LAS VEGAS (KTNV) — Silence marked the beginning of Wednesday's gun safety forum in Las Vegas, with Gov. Steve Sisolak remembering 1 October, a tragedy that led to state gun reforms.
"I knew I was going to start my first legislative session with the group in charge of the legislature who agreed we needed to act -- and act decisively,” he said.
But acting at the federal level remains to be seen.
The town hall featured many of the 2020 democratic presidential candidates presenting their measures aimed at preventing gun violence.
South Bend Mayor Pete Buttigieg spoke on the issues of passing new gun laws and coupled it with combating white nationalism.
"We have got to recognize the warning signs and act on with the knowledge that not all terrorist threats come from abroad,” he said.
The mayor called the mix a "national security threat."
"If we want to be serious about national security, then we got to confront white nationalist violence as a national security threat that it is,” Buttigieg said.
Sen. Elizabeth Warren outlined her policies that included taking on the NRA directly, with the U.S. Attorney General investigating it's dealings.
"I want an attorney general that will enforce the law and protect the safety of the people of this country. I don't want an attorney general that plays politics,” she said.
Sen. Warren also made it clear she wanted a proactive Department of Justice to crack down on anyone skirting gun laws.
"When you've got a gun dealer that repeatedly breaks the law, then that gun dealer should lose his license and he should pay fines and may end up in jail,” she said.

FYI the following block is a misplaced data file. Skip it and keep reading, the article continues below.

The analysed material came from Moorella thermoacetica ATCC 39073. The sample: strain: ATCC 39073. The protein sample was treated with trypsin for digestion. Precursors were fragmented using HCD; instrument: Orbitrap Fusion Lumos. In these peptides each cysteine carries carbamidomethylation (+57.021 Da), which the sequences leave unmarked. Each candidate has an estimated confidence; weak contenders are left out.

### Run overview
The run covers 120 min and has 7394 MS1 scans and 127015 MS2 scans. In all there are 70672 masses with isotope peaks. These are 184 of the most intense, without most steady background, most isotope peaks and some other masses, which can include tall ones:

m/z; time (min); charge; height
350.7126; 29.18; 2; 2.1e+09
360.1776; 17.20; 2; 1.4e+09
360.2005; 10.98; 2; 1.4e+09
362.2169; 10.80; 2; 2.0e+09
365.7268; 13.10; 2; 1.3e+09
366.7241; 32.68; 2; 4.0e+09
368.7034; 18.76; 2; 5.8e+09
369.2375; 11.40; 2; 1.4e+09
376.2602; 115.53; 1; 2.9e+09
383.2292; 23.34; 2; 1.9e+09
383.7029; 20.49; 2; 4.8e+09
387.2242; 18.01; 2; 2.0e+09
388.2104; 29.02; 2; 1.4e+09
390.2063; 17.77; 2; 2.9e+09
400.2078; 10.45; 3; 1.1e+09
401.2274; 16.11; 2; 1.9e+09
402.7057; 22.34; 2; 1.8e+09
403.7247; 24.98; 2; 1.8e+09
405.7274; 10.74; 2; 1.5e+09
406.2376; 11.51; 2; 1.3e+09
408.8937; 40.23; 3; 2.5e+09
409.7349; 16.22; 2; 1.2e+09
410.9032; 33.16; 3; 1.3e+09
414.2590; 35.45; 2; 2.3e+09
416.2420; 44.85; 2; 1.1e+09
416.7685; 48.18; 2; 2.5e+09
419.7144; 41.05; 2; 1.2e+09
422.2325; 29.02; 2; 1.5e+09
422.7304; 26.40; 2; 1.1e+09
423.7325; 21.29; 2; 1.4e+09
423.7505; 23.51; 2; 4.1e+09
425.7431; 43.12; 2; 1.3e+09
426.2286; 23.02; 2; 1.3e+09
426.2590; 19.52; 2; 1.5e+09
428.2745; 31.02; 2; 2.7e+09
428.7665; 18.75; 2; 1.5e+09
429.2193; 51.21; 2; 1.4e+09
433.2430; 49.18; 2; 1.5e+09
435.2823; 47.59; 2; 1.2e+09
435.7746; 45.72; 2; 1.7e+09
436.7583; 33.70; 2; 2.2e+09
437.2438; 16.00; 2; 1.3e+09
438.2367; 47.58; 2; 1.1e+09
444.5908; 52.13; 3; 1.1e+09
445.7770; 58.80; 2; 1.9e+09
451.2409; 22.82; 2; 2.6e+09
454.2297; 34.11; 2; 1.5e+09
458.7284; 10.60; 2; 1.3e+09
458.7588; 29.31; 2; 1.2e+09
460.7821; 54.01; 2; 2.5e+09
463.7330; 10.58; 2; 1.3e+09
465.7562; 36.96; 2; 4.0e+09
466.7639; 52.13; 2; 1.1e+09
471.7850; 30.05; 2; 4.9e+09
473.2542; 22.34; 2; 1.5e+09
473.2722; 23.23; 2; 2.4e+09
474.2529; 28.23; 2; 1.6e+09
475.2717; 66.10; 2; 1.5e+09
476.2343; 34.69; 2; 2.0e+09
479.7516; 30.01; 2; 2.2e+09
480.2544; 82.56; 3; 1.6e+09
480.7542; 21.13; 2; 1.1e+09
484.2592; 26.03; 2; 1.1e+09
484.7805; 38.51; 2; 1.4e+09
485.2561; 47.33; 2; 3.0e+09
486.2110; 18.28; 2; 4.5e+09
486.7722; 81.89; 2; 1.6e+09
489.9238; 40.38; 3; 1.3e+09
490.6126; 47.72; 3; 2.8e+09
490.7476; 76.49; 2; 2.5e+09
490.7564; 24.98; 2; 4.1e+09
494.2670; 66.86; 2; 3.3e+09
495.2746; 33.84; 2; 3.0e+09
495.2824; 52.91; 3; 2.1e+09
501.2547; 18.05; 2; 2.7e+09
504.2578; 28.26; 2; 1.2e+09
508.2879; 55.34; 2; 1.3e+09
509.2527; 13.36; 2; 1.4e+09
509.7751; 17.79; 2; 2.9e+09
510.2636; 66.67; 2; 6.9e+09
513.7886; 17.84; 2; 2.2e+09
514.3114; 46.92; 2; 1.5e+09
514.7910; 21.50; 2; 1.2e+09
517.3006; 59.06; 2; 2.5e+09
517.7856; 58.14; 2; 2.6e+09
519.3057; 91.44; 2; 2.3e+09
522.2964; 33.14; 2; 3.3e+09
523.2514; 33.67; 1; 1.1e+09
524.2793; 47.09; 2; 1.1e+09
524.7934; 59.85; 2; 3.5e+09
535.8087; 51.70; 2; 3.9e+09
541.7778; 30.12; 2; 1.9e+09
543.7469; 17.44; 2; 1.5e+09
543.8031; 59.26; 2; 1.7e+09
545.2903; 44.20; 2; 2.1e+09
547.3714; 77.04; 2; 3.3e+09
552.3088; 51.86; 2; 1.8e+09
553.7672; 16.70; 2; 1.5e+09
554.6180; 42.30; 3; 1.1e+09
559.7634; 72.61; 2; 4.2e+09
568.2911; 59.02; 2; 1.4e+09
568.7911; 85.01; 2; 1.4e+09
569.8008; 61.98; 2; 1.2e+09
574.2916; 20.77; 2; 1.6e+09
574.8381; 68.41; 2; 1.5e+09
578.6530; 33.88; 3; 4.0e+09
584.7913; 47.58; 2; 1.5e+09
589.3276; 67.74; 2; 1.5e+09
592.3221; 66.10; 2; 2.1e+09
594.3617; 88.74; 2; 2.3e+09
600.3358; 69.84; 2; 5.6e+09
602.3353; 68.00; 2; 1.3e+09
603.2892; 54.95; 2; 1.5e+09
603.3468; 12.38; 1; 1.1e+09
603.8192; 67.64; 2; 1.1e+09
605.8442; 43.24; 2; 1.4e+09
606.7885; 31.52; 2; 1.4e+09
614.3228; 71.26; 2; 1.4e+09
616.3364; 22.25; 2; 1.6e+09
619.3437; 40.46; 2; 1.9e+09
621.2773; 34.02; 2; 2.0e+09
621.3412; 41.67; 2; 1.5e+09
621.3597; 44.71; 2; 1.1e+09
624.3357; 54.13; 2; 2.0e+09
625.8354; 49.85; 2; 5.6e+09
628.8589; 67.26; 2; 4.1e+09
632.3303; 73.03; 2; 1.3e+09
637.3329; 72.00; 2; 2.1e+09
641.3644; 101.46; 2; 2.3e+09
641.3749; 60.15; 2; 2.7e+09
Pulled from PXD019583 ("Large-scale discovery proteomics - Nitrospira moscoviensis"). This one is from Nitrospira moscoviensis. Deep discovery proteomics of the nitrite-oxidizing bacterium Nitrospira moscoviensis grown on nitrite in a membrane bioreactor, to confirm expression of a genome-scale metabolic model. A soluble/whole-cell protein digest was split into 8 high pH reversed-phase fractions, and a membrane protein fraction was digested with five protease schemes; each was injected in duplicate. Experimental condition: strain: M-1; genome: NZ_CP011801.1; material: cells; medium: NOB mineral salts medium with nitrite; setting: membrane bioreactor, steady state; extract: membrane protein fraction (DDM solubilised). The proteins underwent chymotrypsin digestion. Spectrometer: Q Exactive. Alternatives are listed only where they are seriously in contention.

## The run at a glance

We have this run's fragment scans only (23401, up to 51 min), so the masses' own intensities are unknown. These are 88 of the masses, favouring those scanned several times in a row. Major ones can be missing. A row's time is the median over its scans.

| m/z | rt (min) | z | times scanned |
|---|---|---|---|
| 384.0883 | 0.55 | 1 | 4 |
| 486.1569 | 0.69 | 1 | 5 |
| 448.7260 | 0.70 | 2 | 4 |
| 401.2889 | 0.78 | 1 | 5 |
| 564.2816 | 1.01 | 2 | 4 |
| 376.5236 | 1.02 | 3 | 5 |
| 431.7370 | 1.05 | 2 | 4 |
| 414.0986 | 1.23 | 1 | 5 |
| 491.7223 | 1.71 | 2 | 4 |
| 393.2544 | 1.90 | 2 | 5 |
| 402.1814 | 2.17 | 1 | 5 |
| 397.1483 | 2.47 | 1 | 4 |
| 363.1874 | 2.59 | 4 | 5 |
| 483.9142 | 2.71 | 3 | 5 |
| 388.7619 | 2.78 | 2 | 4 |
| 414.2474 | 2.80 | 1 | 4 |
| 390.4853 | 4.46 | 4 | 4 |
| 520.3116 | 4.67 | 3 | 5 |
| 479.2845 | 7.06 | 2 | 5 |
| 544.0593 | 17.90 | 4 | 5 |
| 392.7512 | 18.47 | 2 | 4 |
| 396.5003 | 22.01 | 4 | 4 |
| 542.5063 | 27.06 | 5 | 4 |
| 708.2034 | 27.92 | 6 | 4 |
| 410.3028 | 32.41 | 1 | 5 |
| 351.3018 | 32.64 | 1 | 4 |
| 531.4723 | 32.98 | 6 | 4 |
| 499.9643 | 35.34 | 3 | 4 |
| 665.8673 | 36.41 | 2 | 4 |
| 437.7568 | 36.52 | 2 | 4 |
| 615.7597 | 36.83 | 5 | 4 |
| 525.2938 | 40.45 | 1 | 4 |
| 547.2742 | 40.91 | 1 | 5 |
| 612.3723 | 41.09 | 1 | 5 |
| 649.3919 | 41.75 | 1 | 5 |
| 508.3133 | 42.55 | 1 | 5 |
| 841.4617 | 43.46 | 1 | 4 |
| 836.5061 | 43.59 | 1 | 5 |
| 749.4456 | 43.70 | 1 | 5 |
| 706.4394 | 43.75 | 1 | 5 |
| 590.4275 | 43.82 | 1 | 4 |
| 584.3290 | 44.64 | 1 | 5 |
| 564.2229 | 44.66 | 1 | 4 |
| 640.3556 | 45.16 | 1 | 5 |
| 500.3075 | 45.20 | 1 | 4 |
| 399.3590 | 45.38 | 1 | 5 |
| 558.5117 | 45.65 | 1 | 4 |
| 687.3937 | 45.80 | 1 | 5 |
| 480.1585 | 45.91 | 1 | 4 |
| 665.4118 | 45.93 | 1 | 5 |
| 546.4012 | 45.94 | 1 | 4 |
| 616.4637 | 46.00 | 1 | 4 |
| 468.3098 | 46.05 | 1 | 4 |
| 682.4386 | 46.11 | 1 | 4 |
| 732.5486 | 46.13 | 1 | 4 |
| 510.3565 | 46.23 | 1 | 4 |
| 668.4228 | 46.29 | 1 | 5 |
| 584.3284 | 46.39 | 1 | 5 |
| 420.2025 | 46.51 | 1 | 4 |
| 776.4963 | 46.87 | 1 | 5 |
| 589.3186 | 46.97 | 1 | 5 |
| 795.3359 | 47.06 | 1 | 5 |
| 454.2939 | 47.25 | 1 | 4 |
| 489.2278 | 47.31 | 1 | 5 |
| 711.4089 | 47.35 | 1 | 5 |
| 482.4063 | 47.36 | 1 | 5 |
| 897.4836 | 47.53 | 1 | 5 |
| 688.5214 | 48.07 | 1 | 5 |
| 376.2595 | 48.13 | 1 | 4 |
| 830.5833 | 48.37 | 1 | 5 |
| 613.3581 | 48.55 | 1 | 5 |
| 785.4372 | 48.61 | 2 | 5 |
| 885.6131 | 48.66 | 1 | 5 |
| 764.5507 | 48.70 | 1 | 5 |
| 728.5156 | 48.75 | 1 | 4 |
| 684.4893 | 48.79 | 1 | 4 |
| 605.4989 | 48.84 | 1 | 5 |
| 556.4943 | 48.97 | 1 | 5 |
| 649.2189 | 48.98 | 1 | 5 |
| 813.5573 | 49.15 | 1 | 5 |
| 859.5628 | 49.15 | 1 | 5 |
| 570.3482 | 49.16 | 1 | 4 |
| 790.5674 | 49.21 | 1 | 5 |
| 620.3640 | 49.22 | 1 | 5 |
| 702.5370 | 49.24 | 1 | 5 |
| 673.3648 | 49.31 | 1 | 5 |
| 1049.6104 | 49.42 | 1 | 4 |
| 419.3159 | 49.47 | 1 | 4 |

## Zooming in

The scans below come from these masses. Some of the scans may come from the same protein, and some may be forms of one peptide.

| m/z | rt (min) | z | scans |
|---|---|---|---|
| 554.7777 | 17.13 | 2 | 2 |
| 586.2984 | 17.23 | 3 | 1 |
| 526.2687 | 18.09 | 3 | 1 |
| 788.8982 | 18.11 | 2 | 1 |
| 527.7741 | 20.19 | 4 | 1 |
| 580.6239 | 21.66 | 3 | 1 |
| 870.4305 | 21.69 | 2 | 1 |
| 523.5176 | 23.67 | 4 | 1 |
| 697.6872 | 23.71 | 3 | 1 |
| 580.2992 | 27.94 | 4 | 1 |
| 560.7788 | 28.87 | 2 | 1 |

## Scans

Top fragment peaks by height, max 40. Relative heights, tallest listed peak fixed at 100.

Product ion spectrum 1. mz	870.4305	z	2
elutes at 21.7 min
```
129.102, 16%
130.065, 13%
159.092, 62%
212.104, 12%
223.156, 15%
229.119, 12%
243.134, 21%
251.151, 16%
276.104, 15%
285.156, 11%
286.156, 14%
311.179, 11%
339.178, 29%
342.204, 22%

During his turn, former Vice President Joe Biden was asked by former congresswomen Gabby Gifford’s on talking to children about gun violence, with Biden referencing his granddaughters.
"We talked about this. They talk about it. They tell me well, pop how can we do some of these things. Well first of all, you know what they're afraid of? They're afraid of showing up to school,” he said.
Biden called for gun licensing at the state level, wanting to incentivize individual states to take responsibility, contrasting from other candidates calling for federal licensing.
"The comparison is always made that you need a license to drive a car. You need a state license, there's no federal license to drive to drive a car. What we should be doing is first things first what Connecticut and California has done,” he said.
Former Congressman Beto O’Rourke was forceful in his push for gun control, with the El Paso massacre happening in his home district, still fresh on his mind
“When the second amendment was ratified, it took three minutes to reload a musket. Three minutes is all it took to kill 22 people in El Paso Texas,” he said.
O’Rourke called for an assault weapons ban, universal background checks and red flag laws.
He acknowledged the right to bear arms but says there are limits.
"We all understand our constitutional rights and protected second amendment rights. We do not think those second amendment rights trump our right to live or our children to live without fear in this country,” he said.
Donald Trump's 2020 campaign sent out a statement, saying that because of the president's policies, “Our country is safer and more secure."